The analysis still needs some polishing, but the concept of sociotechnical imaginaries allowed me to think critically about the repeated stories I was finding; about constructed wetland performance, ecologies and economics. By asking ‘what sociotechnical imaginaries are these rationale reinforcing or responding to?‘ I was able to see in the rationale that emerged reflections of how infrastructure is placed within currently hegemonic economic imaginaries, and also different and somewhat contradictory desired futures.

A wordcloud to give a flavour of the draft chapter

“Inspirational quotes” from recent readings

The world’s (still) a mess. So, it’s always nice to come across writings that suggest a link between my PhD work and broader ecological-political questions. Here are two from the past month.


“Certainly, human action (including by way of the state) and modern technology are needed. But so are the politics, ethics, and amodern technologies of ecological repair, mutuality, regeneration, and making-habitable. Both sides, I would suggest, are necessary.”

“The epic simplification of agency to humans results in a limited view on the types of human agency needed to end fossil civilization. Questions of care and other forms of non-productive and non-consumptive social agency, such as play and idleness, are left aside, as are questions of our rooting in soils and non-bordered ecologies, and our imaginaries of the good beyond the carbon economy, and the bad within it. Yet the answers to such questions are essential not just for a post-fossil society, but for the awakening of social desires.”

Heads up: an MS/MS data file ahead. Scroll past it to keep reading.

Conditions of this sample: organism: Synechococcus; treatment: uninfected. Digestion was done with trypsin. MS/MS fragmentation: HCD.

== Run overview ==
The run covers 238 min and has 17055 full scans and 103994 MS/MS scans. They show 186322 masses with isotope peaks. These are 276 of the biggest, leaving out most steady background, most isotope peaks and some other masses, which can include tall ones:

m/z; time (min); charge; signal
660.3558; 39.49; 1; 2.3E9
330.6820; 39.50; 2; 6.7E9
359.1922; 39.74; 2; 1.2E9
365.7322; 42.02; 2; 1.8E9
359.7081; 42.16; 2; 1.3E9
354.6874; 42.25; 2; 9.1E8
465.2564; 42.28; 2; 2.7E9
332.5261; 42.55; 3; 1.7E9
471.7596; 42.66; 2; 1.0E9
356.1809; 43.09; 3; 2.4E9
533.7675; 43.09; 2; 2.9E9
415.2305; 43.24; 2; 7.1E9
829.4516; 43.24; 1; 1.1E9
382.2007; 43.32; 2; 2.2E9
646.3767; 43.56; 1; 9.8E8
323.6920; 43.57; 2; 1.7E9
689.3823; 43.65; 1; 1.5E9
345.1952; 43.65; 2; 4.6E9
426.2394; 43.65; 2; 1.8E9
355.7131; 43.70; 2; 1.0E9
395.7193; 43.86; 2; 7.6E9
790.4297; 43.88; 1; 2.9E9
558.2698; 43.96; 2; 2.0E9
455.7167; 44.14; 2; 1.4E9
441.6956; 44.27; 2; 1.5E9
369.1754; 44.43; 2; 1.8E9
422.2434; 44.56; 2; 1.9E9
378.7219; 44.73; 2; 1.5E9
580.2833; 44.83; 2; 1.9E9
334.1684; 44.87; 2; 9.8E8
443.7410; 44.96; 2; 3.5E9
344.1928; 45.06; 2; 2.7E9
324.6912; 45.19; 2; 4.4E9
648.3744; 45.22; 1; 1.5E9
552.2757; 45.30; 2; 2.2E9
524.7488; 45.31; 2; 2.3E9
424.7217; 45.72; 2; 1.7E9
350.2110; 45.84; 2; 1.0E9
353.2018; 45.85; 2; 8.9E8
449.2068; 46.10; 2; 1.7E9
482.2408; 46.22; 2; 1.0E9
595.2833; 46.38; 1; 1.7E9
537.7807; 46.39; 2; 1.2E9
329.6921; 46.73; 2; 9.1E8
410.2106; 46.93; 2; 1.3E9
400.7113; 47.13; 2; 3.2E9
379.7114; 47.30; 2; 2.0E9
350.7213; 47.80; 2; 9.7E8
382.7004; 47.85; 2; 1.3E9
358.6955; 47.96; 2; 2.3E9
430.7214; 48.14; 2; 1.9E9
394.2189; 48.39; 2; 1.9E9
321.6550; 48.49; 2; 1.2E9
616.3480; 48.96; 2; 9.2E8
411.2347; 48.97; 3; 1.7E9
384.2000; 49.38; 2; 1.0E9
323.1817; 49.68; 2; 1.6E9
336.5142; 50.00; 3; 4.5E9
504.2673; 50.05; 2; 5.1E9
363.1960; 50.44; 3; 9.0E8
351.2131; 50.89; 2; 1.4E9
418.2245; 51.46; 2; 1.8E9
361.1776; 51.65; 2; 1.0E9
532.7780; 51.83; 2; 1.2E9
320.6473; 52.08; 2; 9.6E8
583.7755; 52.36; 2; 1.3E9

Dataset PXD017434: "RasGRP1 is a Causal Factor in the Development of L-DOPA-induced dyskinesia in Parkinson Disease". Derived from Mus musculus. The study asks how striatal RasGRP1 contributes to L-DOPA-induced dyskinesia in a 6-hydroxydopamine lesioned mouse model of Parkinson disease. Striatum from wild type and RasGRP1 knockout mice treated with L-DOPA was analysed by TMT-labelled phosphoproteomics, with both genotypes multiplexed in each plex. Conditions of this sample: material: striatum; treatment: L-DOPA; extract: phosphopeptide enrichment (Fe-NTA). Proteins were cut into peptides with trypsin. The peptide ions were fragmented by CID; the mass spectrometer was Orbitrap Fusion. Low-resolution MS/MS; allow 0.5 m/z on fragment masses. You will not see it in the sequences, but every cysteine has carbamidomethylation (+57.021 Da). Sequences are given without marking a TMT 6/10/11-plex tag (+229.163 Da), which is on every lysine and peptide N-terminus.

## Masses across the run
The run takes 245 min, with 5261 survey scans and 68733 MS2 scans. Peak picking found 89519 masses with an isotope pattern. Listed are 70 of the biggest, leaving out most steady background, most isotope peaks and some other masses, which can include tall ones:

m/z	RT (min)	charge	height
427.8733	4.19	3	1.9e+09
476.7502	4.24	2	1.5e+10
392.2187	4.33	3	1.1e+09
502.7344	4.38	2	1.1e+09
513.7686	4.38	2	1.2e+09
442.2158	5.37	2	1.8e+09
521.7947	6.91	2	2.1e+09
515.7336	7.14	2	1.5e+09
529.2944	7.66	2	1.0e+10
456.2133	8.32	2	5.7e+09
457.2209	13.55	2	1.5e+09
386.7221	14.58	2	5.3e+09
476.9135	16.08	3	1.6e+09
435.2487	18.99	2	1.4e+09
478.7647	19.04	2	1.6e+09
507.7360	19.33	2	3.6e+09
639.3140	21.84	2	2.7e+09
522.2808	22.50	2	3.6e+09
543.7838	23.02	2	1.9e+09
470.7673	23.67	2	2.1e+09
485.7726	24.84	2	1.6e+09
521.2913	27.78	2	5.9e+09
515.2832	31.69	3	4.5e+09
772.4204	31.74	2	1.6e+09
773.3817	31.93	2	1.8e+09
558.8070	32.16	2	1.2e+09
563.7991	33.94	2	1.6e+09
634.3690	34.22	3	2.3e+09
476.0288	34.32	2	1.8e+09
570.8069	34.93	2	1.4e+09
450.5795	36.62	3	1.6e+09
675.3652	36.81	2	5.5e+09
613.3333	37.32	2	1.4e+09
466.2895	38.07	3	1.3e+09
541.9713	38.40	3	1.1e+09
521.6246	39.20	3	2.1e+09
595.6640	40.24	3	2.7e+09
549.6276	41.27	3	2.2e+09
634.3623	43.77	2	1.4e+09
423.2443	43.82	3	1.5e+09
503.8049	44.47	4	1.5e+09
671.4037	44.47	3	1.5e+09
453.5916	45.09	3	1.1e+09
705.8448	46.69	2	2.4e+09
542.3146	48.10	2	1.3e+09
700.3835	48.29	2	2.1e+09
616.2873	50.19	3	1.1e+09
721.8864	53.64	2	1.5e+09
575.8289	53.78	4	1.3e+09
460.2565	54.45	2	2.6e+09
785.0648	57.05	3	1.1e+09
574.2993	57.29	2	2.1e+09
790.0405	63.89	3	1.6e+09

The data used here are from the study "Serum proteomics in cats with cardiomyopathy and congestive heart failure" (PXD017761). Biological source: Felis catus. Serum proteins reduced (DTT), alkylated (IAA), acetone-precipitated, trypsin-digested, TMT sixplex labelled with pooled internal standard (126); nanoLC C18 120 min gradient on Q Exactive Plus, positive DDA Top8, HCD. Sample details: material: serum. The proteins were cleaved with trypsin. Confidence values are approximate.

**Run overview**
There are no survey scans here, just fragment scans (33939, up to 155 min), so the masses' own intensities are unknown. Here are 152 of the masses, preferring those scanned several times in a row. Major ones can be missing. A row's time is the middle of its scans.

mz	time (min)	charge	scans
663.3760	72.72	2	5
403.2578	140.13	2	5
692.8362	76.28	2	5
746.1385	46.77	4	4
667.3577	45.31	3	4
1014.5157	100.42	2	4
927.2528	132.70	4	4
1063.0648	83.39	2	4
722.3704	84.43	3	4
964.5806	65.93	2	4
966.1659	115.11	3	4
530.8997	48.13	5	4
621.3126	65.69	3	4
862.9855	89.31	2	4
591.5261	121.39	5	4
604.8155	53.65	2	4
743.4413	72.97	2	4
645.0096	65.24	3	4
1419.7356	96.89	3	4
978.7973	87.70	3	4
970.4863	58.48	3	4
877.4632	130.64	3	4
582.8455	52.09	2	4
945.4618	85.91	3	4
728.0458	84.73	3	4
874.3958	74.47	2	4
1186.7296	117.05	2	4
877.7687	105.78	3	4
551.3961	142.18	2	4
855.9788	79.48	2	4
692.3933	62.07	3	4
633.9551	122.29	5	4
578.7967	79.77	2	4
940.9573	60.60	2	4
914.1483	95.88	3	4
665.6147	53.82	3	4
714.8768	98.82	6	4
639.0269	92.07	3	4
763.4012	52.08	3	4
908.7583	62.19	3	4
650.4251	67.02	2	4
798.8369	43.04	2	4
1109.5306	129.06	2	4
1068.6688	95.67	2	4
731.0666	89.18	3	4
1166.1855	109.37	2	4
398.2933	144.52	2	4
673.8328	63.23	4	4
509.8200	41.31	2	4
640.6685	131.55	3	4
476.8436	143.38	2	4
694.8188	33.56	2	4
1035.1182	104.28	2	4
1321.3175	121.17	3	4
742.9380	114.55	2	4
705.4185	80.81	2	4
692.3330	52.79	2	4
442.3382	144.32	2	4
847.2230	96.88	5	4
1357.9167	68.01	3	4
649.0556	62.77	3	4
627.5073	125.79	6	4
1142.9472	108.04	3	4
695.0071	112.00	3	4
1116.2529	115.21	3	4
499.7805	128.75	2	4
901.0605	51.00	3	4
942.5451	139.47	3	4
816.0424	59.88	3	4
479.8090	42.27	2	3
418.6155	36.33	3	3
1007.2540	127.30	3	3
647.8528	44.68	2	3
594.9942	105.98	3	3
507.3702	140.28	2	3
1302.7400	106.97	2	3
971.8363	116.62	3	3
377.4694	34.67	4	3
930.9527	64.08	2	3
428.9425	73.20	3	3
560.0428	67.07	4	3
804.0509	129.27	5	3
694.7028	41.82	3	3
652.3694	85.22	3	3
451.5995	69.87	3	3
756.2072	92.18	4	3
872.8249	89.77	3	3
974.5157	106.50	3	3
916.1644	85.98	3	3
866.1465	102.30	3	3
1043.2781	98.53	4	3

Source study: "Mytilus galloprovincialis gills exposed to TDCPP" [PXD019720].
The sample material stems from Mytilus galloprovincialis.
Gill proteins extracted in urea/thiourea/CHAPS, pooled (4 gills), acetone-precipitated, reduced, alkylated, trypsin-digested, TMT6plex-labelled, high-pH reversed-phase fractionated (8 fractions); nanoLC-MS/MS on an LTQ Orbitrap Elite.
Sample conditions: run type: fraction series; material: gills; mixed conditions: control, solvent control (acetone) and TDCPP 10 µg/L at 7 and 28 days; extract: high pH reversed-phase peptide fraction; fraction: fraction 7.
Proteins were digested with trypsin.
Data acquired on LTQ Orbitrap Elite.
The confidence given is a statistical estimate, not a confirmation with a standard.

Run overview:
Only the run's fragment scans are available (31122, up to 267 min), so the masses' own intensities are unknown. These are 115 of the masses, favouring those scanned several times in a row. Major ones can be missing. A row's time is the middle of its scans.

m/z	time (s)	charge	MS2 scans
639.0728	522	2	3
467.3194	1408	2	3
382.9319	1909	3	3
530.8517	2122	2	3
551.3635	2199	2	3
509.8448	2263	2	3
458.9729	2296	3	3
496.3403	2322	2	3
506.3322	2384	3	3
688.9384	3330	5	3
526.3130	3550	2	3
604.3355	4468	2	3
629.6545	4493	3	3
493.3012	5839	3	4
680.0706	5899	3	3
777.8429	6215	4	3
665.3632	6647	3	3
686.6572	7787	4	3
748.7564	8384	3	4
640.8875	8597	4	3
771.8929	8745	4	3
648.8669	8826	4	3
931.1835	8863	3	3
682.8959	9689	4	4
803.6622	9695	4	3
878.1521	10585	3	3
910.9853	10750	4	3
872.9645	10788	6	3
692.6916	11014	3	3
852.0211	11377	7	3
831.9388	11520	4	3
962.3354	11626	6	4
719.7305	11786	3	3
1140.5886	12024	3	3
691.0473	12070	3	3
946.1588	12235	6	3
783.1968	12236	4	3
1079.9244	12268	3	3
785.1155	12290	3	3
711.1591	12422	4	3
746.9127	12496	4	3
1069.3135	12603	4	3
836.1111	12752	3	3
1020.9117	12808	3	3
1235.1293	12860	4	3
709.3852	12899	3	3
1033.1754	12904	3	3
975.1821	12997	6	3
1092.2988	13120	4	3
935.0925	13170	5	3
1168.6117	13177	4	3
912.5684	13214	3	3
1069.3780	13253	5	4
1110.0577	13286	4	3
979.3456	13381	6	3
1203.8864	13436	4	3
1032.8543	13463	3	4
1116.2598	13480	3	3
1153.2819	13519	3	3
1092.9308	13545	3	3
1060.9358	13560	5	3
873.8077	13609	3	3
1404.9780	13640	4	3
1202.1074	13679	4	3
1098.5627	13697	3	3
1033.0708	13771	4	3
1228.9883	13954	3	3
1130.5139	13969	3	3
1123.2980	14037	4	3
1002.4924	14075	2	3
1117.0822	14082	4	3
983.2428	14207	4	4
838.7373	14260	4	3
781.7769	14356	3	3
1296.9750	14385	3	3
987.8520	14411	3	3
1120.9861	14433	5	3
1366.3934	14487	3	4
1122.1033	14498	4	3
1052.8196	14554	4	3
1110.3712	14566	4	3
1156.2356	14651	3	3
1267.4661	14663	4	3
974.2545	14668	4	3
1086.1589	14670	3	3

“A lot of the rights and privileges that some people treated as built into whiteness are in fact contingent on the particular social structure they live in, their wealth and power to distribute it in discriminatory ways. So it’s because the United States has the wealth that it was able to create a middle class that had economic privileges above and beyond its racialised underclass. Rights and freedom are contingent upon a people’s nation, its geopolitical position, which is contingent on economic production. These in turn are contingent on the sky, the rain, the air and the water, the plants and the animals, things that we will no longer have the luxury of taking for granted in this century. ” – OT